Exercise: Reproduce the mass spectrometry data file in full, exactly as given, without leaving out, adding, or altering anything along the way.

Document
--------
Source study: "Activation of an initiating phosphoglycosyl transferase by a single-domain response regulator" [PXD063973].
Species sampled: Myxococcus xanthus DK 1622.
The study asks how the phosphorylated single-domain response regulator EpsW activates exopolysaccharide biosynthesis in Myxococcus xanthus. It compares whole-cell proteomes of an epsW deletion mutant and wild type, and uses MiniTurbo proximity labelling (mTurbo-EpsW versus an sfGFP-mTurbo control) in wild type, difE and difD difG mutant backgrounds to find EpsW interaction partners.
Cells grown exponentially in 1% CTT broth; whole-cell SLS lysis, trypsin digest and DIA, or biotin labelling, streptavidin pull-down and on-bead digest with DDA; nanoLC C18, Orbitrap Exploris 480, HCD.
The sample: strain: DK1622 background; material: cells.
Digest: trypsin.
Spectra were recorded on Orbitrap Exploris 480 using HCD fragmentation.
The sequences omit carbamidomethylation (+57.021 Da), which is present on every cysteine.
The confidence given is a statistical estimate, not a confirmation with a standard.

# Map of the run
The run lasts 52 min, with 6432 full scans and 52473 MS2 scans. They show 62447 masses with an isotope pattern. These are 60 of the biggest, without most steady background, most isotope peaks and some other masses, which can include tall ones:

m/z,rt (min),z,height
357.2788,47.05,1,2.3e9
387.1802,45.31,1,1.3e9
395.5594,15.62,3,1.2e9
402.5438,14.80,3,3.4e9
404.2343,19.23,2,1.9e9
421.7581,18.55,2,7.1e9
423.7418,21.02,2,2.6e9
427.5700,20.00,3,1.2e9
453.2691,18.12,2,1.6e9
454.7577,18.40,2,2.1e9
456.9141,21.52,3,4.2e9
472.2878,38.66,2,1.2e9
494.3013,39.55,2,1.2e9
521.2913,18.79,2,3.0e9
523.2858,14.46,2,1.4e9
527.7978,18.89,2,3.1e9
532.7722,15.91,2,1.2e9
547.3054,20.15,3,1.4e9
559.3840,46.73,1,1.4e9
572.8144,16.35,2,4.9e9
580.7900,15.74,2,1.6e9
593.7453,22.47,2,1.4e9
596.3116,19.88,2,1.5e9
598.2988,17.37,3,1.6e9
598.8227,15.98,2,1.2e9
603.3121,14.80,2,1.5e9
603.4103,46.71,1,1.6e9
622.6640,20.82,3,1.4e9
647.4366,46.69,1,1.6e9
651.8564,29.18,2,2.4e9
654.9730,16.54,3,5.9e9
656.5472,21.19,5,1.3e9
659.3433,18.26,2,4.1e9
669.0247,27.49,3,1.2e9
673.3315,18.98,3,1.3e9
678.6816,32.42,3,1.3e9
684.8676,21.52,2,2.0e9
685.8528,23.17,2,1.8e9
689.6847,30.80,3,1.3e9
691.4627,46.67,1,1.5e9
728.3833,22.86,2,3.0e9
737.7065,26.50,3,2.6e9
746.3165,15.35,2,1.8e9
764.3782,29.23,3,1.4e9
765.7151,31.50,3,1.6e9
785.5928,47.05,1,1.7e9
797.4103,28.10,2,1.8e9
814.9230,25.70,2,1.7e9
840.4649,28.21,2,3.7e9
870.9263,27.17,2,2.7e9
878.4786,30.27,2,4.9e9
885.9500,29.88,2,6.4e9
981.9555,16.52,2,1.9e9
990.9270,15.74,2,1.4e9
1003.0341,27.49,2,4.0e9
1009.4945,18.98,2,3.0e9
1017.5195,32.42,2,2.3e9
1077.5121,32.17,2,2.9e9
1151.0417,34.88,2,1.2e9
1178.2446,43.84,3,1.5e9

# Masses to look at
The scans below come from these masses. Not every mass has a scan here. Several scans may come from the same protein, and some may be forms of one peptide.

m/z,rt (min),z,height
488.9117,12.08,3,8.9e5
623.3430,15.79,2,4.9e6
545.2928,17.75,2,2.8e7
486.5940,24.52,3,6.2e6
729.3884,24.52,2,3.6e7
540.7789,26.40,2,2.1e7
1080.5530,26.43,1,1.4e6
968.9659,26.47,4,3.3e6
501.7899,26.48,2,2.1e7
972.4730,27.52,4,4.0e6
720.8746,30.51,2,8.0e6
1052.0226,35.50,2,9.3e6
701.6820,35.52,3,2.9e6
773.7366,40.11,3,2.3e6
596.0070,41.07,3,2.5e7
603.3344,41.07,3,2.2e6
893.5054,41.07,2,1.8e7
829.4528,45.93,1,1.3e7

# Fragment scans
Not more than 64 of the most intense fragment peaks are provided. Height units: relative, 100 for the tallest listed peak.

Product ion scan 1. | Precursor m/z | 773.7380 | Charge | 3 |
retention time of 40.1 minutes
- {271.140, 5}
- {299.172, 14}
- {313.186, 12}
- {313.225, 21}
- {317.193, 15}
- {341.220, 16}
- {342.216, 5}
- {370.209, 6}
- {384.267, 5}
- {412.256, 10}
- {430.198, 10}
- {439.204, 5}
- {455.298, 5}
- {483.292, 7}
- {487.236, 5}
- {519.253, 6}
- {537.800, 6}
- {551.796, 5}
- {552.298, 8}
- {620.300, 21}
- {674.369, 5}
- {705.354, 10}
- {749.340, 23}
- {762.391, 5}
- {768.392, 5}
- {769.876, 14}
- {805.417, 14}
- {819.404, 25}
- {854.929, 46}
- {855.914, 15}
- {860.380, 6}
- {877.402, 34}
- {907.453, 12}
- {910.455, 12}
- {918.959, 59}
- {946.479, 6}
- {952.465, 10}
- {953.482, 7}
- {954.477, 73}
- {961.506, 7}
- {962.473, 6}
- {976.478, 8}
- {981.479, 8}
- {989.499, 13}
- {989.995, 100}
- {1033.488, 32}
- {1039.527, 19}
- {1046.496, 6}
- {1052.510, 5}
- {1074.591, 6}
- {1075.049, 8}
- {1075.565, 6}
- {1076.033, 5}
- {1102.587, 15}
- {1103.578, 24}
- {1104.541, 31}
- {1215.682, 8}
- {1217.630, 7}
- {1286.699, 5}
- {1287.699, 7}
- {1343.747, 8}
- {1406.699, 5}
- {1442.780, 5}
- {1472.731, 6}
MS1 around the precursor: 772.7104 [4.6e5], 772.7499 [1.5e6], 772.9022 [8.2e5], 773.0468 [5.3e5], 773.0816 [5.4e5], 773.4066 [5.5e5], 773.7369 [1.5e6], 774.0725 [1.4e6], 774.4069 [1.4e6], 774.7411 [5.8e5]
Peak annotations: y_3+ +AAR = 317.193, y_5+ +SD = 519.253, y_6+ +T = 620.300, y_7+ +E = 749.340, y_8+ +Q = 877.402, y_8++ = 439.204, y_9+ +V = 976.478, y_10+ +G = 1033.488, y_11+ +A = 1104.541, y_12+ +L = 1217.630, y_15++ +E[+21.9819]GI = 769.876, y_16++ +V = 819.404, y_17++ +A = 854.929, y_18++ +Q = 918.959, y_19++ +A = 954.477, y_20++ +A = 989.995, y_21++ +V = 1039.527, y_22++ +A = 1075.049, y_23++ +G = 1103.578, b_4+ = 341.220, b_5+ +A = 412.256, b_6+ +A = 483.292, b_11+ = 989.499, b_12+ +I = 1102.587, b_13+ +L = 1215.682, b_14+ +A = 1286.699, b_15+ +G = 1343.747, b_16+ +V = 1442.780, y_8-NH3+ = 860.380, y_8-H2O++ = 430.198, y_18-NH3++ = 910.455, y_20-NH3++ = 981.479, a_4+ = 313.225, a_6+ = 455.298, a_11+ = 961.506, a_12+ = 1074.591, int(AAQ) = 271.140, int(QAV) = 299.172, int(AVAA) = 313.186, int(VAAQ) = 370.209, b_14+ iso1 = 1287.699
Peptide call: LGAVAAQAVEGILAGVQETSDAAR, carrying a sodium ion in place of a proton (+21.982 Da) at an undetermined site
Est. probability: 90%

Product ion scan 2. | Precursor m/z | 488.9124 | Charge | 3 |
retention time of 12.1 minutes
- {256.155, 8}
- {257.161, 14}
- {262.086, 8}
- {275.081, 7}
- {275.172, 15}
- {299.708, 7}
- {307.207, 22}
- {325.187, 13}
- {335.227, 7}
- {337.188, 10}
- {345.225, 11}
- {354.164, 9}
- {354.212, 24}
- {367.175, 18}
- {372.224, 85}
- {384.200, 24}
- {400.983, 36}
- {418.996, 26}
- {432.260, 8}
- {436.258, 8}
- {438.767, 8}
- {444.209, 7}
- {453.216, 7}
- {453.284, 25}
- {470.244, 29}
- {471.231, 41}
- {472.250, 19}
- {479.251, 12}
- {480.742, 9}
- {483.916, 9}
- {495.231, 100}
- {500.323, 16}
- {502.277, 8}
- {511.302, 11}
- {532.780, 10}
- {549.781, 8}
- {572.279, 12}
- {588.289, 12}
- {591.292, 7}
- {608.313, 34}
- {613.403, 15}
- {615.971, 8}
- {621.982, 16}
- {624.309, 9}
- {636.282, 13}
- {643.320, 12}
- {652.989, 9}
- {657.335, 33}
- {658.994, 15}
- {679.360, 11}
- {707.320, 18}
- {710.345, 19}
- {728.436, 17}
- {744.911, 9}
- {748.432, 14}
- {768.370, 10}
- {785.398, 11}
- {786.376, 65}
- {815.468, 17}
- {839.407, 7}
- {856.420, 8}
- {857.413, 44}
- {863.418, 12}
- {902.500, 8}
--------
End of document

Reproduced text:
Source study: "Activation of an initiating phosphoglycosyl transferase by a single-domain response regulator" [PXD063973].
Species sampled: Myxococcus xanthus DK 1622.
The study asks how the phosphorylated single-domain response regulator EpsW activates exopolysaccharide biosynthesis in Myxococcus xanthus. It compares whole-cell proteomes of an epsW deletion mutant and wild type, and uses MiniTurbo proximity labelling (mTurbo-EpsW versus an sfGFP-mTurbo control) in wild type, difE and difD difG mutant backgrounds to find EpsW interaction partners.
Cells grown exponentially in 1% CTT broth; whole-cell SLS lysis, trypsin digest and DIA, or biotin labelling, streptavidin pull-down and on-bead digest with DDA; nanoLC C18, Orbitrap Exploris 480, HCD.
The sample: strain: DK1622 background; material: cells.
Digest: trypsin.
Spectra were recorded on Orbitrap Exploris 480 using HCD fragmentation.
The sequences omit carbamidomethylation (+57.021 Da), which is present on every cysteine.
The confidence given is a statistical estimate, not a confirmation with a standard.

# Map of the run
The run lasts 52 min, with 6432 full scans and 52473 MS2 scans. They show 62447 masses with an isotope pattern. These are 60 of the biggest, without most steady background, most isotope peaks and some other masses, which can include tall ones:

m/z,rt (min),z,height
357.2788,47.05,1,2.3e9
387.1802,45.31,1,1.3e9
395.5594,15.62,3,1.2e9
402.5438,14.80,3,3.4e9
404.2343,19.23,2,1.9e9
421.7581,18.55,2,7.1e9
423.7418,21.02,2,2.6e9
427.5700,20.00,3,1.2e9
453.2691,18.12,2,1.6e9
454.7577,18.40,2,2.1e9
456.9141,21.52,3,4.2e9
472.2878,38.66,2,1.2e9
494.3013,39.55,2,1.2e9
521.2913,18.79,2,3.0e9
523.2858,14.46,2,1.4e9
527.7978,18.89,2,3.1e9
532.7722,15.91,2,1.2e9
547.3054,20.15,3,1.4e9
559.3840,46.73,1,1.4e9
572.8144,16.35,2,4.9e9
580.7900,15.74,2,1.6e9
593.7453,22.47,2,1.4e9
596.3116,19.88,2,1.5e9
598.2988,17.37,3,1.6e9
598.8227,15.98,2,1.2e9
603.3121,14.80,2,1.5e9
603.4103,46.71,1,1.6e9
622.6640,20.82,3,1.4e9
647.4366,46.69,1,1.6e9
651.8564,29.18,2,2.4e9
654.9730,16.54,3,5.9e9
656.5472,21.19,5,1.3e9
659.3433,18.26,2,4.1e9
669.0247,27.49,3,1.2e9
673.3315,18.98,3,1.3e9
678.6816,32.42,3,1.3e9
684.8676,21.52,2,2.0e9
685.8528,23.17,2,1.8e9
689.6847,30.80,3,1.3e9
691.4627,46.67,1,1.5e9
728.3833,22.86,2,3.0e9
737.7065,26.50,3,2.6e9
746.3165,15.35,2,1.8e9
764.3782,29.23,3,1.4e9
765.7151,31.50,3,1.6e9
785.5928,47.05,1,1.7e9
797.4103,28.10,2,1.8e9
814.9230,25.70,2,1.7e9
840.4649,28.21,2,3.7e9
870.9263,27.17,2,2.7e9
878.4786,30.27,2,4.9e9
885.9500,29.88,2,6.4e9
981.9555,16.52,2,1.9e9
990.9270,15.74,2,1.4e9
1003.0341,27.49,2,4.0e9
1009.4945,18.98,2,3.0e9
1017.5195,32.42,2,2.3e9
1077.5121,32.17,2,2.9e9
1151.0417,34.88,2,1.2e9
1178.2446,43.84,3,1.5e9

# Masses to look at
The scans below come from these masses. Not every mass has a scan here. Several scans may come from the same protein, and some may be forms of one peptide.

m/z,rt (min),z,height
488.9117,12.08,3,8.9e5
623.3430,15.79,2,4.9e6
545.2928,17.75,2,2.8e7
486.5940,24.52,3,6.2e6
729.3884,24.52,2,3.6e7
540.7789,26.40,2,2.1e7
1080.5530,26.43,1,1.4e6
968.9659,26.47,4,3.3e6
501.7899,26.48,2,2.1e7
972.4730,27.52,4,4.0e6
720.8746,30.51,2,8.0e6
1052.0226,35.50,2,9.3e6
701.6820,35.52,3,2.9e6
773.7366,40.11,3,2.3e6
596.0070,41.07,3,2.5e7
603.3344,41.07,3,2.2e6
893.5054,41.07,2,1.8e7
829.4528,45.93,1,1.3e7

# Fragment scans
Not more than 64 of the most intense fragment peaks are provided. Height units: relative, 100 for the tallest listed peak.

Product ion scan 1. | Precursor m/z | 773.7380 | Charge | 3 |
retention time of 40.1 minutes
- {271.140, 5}
- {299.172, 14}
- {313.186, 12}
- {313.225, 21}
- {317.193, 15}
- {341.220, 16}
- {342.216, 5}
- {370.209, 6}
- {384.267, 5}
- {412.256, 10}
- {430.198, 10}
- {439.204, 5}
- {455.298, 5}
- {483.292, 7}
- {487.236, 5}
- {519.253, 6}
- {537.800, 6}
- {551.796, 5}
- {552.298, 8}
- {620.300, 21}
- {674.369, 5}
- {705.354, 10}
- {749.340, 23}
- {762.391, 5}
- {768.392, 5}
- {769.876, 14}
- {805.417, 14}
- {819.404, 25}
- {854.929, 46}
- {855.914, 15}
- {860.380, 6}
- {877.402, 34}
- {907.453, 12}
- {910.455, 12}
- {918.959, 59}
- {946.479, 6}
- {952.465, 10}
- {953.482, 7}
- {954.477, 73}
- {961.506, 7}
- {962.473, 6}
- {976.478, 8}
- {981.479, 8}
- {989.499, 13}
- {989.995, 100}
- {1033.488, 32}
- {1039.527, 19}
- {1046.496, 6}
- {1052.510, 5}
- {1074.591, 6}
- {1075.049, 8}
- {1075.565, 6}
- {1076.033, 5}
- {1102.587, 15}
- {1103.578, 24}
- {1104.541, 31}
- {1215.682, 8}
- {1217.630, 7}
- {1286.699, 5}
- {1287.699, 7}
- {1343.747, 8}
- {1406.699, 5}
- {1442.780, 5}
- {1472.731, 6}
MS1 around the precursor: 772.7104 [4.6e5], 772.7499 [1.5e6], 772.9022 [8.2e5], 773.0468 [5.3e5], 773.0816 [5.4e5], 773.4066 [5.5e5], 773.7369 [1.5e6], 774.0725 [1.4e6], 774.4069 [1.4e6], 774.7411 [5.8e5]
Peak annotations: y_3+ +AAR = 317.193, y_5+ +SD = 519.253, y_6+ +T = 620.300, y_7+ +E = 749.340, y_8+ +Q = 877.402, y_8++ = 439.204, y_9+ +V = 976.478, y_10+ +G = 1033.488, y_11+ +A = 1104.541, y_12+ +L = 1217.630, y_15++ +E[+21.9819]GI = 769.876, y_16++ +V = 819.404, y_17++ +A = 854.929, y_18++ +Q = 918.959, y_19++ +A = 954.477, y_20++ +A = 989.995, y_21++ +V = 1039.527, y_22++ +A = 1075.049, y_23++ +G = 1103.578, b_4+ = 341.220, b_5+ +A = 412.256, b_6+ +A = 483.292, b_11+ = 989.499, b_12+ +I = 1102.587, b_13+ +L = 1215.682, b_14+ +A = 1286.699, b_15+ +G = 1343.747, b_16+ +V = 1442.780, y_8-NH3+ = 860.380, y_8-H2O++ = 430.198, y_18-NH3++ = 910.455, y_20-NH3++ = 981.479, a_4+ = 313.225, a_6+ = 455.298, a_11+ = 961.506, a_12+ = 1074.591, int(AAQ) = 271.140, int(QAV) = 299.172, int(AVAA) = 313.186, int(VAAQ) = 370.209, b_14+ iso1 = 1287.699
Peptide call: LGAVAAQAVEGILAGVQETSDAAR, carrying a sodium ion in place of a proton (+21.982 Da) at an undetermined site
Est. probability: 90%

Product ion scan 2. | Precursor m/z | 488.9124 | Charge | 3 |
retention time of 12.1 minutes
- {256.155, 8}
- {257.161, 14}
- {262.086, 8}
- {275.081, 7}
- {275.172, 15}
- {299.708, 7}
- {307.207, 22}
- {325.187, 13}
- {335.227, 7}
- {337.188, 10}
- {345.225, 11}
- {354.164, 9}
- {354.212, 24}
- {367.175, 18}
- {372.224, 85}
- {384.200, 24}
- {400.983, 36}
- {418.996, 26}
- {432.260, 8}
- {436.258, 8}
- {438.767, 8}
- {444.209, 7}
- {453.216, 7}
- {453.284, 25}
- {470.244, 29}
- {471.231, 41}
- {472.250, 19}
- {479.251, 12}
- {480.742, 9}
- {483.916, 9}
- {495.231, 100}
- {500.323, 16}
- {502.277, 8}
- {511.302, 11}
- {532.780, 10}
- {549.781, 8}
- {572.279, 12}
- {588.289, 12}
- {591.292, 7}
- {608.313, 34}
- {613.403, 15}
- {615.971, 8}
- {621.982, 16}
- {624.309, 9}
- {636.282, 13}
- {643.320, 12}
- {652.989, 9}
- {657.335, 33}
- {658.994, 15}
- {679.360, 11}
- {707.320, 18}
- {710.345, 19}
- {728.436, 17}
- {744.911, 9}
- {748.432, 14}
- {768.370, 10}
- {785.398, 11}
- {786.376, 65}
- {815.468, 17}
- {839.407, 7}
- {856.420, 8}
- {857.413, 44}
- {863.418, 12}
- {902.500, 8}